Victoria by Daisy Goodwin

victoriaIf you saw the Masterpiece presentation “Victoria” on PBS, as I did, I recommend that you also read this novel by the series’ screenwriter.  I wasn’t sure that I wanted to read it, since I already knew the story, but the novel, which gives deeper insights into the characters, fascinated me as much as the TV series did.

Most of us think of Queen Victoria as an elderly woman, but as this novel opens, she is a teenager, under the control of her mother and her mother’s adviser.  She sleeps on a cot near her mother’s bed and has never been alone in a room with a man.  Her mother does not even approve of her going up or down stairs without holding her governess’ hand.  She has learned that protesting is useless; all she can do is wait until her seriously ill uncle, the king, dies.  If she has reached her 18th birthday by the time of his death, she will be queen – no regency required – and able to make decisions for herself.

That day comes, and she declares her independence by using her middle name, Victoria, instead of the name that she’s used since birth.  As a young, inexperienced queen, she makes mistakes and learns that not all of her subjects like her.  In fact, some consider her emotionally unstable and too inexperienced to rule.  However, the prime minister, Lord Melbourne, takes her under his wing, tutoring her in the role she must play.  Her relationship with this politician, old enough to be her father, becomes personal enough for some people to call her “Mrs. Melbourne.”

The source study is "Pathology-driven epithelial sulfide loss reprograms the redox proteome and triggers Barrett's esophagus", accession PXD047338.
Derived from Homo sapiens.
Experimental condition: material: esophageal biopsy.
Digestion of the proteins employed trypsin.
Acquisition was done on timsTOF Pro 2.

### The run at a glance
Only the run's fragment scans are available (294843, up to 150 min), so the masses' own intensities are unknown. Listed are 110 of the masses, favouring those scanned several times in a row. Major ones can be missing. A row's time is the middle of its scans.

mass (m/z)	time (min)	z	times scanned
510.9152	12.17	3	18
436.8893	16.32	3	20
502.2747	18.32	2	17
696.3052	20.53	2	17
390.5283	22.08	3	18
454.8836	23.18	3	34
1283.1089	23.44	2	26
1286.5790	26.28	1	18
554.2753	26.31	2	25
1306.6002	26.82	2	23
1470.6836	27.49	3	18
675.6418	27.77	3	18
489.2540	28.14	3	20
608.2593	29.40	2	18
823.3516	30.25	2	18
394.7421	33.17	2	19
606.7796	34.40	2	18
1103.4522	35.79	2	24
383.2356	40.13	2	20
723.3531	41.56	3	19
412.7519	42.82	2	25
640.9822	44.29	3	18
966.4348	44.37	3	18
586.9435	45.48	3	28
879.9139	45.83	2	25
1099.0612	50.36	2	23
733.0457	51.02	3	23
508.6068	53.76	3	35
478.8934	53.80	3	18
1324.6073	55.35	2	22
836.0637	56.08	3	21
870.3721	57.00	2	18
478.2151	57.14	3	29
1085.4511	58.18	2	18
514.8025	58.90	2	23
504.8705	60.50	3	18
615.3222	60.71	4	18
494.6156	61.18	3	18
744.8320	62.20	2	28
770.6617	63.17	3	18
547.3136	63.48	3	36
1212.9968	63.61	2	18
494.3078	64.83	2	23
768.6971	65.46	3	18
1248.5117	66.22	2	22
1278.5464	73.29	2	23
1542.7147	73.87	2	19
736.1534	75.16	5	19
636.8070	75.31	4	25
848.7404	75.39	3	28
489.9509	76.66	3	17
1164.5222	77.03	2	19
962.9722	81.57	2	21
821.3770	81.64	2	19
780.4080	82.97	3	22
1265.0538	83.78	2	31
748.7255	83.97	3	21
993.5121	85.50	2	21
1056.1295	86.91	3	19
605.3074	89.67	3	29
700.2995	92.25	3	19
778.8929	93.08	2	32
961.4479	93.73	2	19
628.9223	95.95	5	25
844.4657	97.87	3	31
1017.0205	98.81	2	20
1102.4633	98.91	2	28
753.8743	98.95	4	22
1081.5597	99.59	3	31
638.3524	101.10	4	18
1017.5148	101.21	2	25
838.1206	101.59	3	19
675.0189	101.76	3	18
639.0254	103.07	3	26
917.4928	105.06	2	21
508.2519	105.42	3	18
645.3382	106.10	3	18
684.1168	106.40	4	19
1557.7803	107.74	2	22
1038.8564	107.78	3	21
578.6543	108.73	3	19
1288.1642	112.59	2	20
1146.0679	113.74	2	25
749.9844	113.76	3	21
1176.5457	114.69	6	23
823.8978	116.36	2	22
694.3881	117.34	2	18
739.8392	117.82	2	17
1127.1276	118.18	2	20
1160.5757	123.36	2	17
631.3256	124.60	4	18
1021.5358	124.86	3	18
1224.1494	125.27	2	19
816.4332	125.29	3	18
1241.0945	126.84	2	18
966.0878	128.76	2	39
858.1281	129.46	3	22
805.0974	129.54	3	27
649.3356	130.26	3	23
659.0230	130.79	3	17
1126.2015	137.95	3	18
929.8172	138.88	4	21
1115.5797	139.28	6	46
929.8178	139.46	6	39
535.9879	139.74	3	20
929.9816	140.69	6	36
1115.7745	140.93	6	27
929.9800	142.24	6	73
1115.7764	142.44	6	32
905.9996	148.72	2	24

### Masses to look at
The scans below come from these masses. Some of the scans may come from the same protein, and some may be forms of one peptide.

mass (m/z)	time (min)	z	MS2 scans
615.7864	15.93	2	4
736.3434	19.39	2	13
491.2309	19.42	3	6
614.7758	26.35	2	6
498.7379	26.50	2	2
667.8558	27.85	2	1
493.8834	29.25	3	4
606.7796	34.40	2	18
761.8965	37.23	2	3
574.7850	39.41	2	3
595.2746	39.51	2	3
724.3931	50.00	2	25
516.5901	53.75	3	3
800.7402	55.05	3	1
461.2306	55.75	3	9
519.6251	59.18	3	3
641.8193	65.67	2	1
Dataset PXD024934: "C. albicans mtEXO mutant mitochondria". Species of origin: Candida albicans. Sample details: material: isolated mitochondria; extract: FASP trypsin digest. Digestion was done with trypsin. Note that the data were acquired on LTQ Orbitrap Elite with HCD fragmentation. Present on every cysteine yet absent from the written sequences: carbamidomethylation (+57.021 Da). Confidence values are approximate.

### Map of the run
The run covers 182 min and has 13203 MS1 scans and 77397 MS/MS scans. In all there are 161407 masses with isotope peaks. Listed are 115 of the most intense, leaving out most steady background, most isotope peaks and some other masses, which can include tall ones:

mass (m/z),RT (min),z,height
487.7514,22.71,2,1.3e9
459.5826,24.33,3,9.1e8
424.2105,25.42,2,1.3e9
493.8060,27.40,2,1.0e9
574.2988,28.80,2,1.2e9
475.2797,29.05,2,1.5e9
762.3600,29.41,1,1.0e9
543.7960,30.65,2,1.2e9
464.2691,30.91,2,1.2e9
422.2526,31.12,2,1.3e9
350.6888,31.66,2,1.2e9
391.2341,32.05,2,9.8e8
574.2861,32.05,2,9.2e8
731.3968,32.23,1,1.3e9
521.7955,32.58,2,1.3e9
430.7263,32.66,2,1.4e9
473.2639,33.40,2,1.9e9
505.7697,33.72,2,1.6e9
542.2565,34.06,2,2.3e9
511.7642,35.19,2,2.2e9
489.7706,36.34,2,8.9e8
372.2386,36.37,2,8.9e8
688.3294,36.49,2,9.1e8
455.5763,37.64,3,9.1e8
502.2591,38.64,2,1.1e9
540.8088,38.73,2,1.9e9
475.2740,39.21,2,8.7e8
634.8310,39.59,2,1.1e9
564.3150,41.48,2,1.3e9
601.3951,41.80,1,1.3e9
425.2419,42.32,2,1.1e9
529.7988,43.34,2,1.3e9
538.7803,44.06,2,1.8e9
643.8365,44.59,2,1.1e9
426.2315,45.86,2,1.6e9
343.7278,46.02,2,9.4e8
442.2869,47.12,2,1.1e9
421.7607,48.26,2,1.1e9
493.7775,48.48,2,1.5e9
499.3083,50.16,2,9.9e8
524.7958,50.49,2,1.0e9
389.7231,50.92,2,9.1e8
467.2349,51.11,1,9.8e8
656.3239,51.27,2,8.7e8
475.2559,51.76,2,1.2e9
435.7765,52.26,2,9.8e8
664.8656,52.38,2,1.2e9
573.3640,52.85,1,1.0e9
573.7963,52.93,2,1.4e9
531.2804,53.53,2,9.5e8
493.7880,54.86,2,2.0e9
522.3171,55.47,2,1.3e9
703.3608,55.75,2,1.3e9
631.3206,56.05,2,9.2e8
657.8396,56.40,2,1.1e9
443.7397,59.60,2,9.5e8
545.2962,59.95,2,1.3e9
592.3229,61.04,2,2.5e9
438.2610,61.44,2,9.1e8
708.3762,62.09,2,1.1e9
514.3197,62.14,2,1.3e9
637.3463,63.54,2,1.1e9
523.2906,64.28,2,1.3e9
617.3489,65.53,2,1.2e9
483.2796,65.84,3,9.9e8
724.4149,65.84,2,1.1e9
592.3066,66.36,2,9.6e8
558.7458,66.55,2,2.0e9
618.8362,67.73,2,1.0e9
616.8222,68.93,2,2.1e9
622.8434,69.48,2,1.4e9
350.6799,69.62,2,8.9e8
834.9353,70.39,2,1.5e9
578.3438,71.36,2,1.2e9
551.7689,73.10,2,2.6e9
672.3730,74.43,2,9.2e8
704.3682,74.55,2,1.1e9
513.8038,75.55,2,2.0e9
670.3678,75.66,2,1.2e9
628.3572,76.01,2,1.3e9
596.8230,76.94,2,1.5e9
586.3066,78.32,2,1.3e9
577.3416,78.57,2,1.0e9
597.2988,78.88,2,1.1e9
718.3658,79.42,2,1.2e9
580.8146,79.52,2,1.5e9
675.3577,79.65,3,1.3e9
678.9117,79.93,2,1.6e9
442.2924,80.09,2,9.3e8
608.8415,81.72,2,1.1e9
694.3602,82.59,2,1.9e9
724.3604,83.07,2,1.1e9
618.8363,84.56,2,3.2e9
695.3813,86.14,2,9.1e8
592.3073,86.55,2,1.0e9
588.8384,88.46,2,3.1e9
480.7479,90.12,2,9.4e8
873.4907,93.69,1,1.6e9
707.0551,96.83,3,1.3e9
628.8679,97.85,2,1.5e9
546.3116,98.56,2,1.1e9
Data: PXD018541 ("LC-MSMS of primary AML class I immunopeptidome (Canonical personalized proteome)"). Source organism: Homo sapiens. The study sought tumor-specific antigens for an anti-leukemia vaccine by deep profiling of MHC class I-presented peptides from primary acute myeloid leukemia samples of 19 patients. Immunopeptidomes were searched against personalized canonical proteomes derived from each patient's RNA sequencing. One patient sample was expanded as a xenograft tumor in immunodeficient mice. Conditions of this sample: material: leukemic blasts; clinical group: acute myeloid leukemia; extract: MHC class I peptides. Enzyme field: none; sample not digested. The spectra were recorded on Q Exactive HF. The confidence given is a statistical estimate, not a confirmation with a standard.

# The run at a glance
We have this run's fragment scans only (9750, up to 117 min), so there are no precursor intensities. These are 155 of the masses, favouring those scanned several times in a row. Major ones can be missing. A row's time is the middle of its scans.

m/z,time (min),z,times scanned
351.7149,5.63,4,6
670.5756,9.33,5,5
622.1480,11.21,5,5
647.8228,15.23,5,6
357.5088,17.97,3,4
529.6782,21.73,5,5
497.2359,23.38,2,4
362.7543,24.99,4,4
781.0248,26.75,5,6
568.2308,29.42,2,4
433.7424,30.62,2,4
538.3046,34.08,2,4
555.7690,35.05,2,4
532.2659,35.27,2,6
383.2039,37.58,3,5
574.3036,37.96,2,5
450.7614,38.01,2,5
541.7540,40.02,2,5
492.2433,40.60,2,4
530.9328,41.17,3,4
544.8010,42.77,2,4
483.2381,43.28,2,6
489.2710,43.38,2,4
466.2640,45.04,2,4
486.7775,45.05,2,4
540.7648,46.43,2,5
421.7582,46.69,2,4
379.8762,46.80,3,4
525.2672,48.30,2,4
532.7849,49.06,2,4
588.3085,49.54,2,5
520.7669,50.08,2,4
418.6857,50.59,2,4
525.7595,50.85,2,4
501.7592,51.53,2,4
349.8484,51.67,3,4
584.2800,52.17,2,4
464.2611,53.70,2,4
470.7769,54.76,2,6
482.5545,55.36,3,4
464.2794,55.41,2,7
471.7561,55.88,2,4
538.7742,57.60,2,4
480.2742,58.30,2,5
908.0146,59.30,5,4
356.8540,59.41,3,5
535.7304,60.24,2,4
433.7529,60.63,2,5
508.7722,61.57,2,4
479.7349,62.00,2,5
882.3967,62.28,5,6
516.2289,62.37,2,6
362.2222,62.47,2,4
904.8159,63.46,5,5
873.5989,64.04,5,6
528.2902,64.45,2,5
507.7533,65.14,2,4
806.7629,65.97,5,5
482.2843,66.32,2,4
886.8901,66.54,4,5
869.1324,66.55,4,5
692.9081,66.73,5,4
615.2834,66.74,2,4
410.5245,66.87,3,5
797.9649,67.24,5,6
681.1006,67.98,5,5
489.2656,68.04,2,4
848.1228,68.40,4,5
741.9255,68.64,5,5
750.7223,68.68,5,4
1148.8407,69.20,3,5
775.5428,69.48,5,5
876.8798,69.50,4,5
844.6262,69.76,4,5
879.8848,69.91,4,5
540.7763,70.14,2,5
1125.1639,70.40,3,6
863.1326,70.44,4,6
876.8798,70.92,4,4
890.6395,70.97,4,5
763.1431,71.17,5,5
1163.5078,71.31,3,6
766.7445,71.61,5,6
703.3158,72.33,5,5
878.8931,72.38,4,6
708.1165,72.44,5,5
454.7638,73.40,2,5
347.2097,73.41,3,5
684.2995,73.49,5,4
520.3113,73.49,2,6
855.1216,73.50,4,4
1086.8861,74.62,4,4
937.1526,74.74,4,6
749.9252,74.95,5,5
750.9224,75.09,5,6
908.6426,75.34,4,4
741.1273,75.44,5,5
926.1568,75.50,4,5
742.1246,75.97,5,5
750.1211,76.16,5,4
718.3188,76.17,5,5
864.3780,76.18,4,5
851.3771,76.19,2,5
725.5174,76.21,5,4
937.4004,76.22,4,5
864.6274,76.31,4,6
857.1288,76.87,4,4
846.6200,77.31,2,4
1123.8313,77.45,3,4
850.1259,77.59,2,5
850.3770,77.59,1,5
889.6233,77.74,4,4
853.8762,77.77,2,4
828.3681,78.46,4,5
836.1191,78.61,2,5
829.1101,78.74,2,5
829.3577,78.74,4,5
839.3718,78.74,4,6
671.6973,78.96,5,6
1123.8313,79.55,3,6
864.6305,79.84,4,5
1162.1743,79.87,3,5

Then her cousin Albert comes from his home in Germany for a visit.  Will they marry, as their families think they should?  Victoria is determined that this will not happen; she met Albert three years earlier and declared him to be boring.  Reading about their visit will prove to be anything but boring, no matter how much or how little you know about Victoria’s life!

Goodwin, who has a history degree from Cambridge, has done extensive research and bases much of Victoria on the young queen’s diaries.

(Helen Snow, retired from Information Services)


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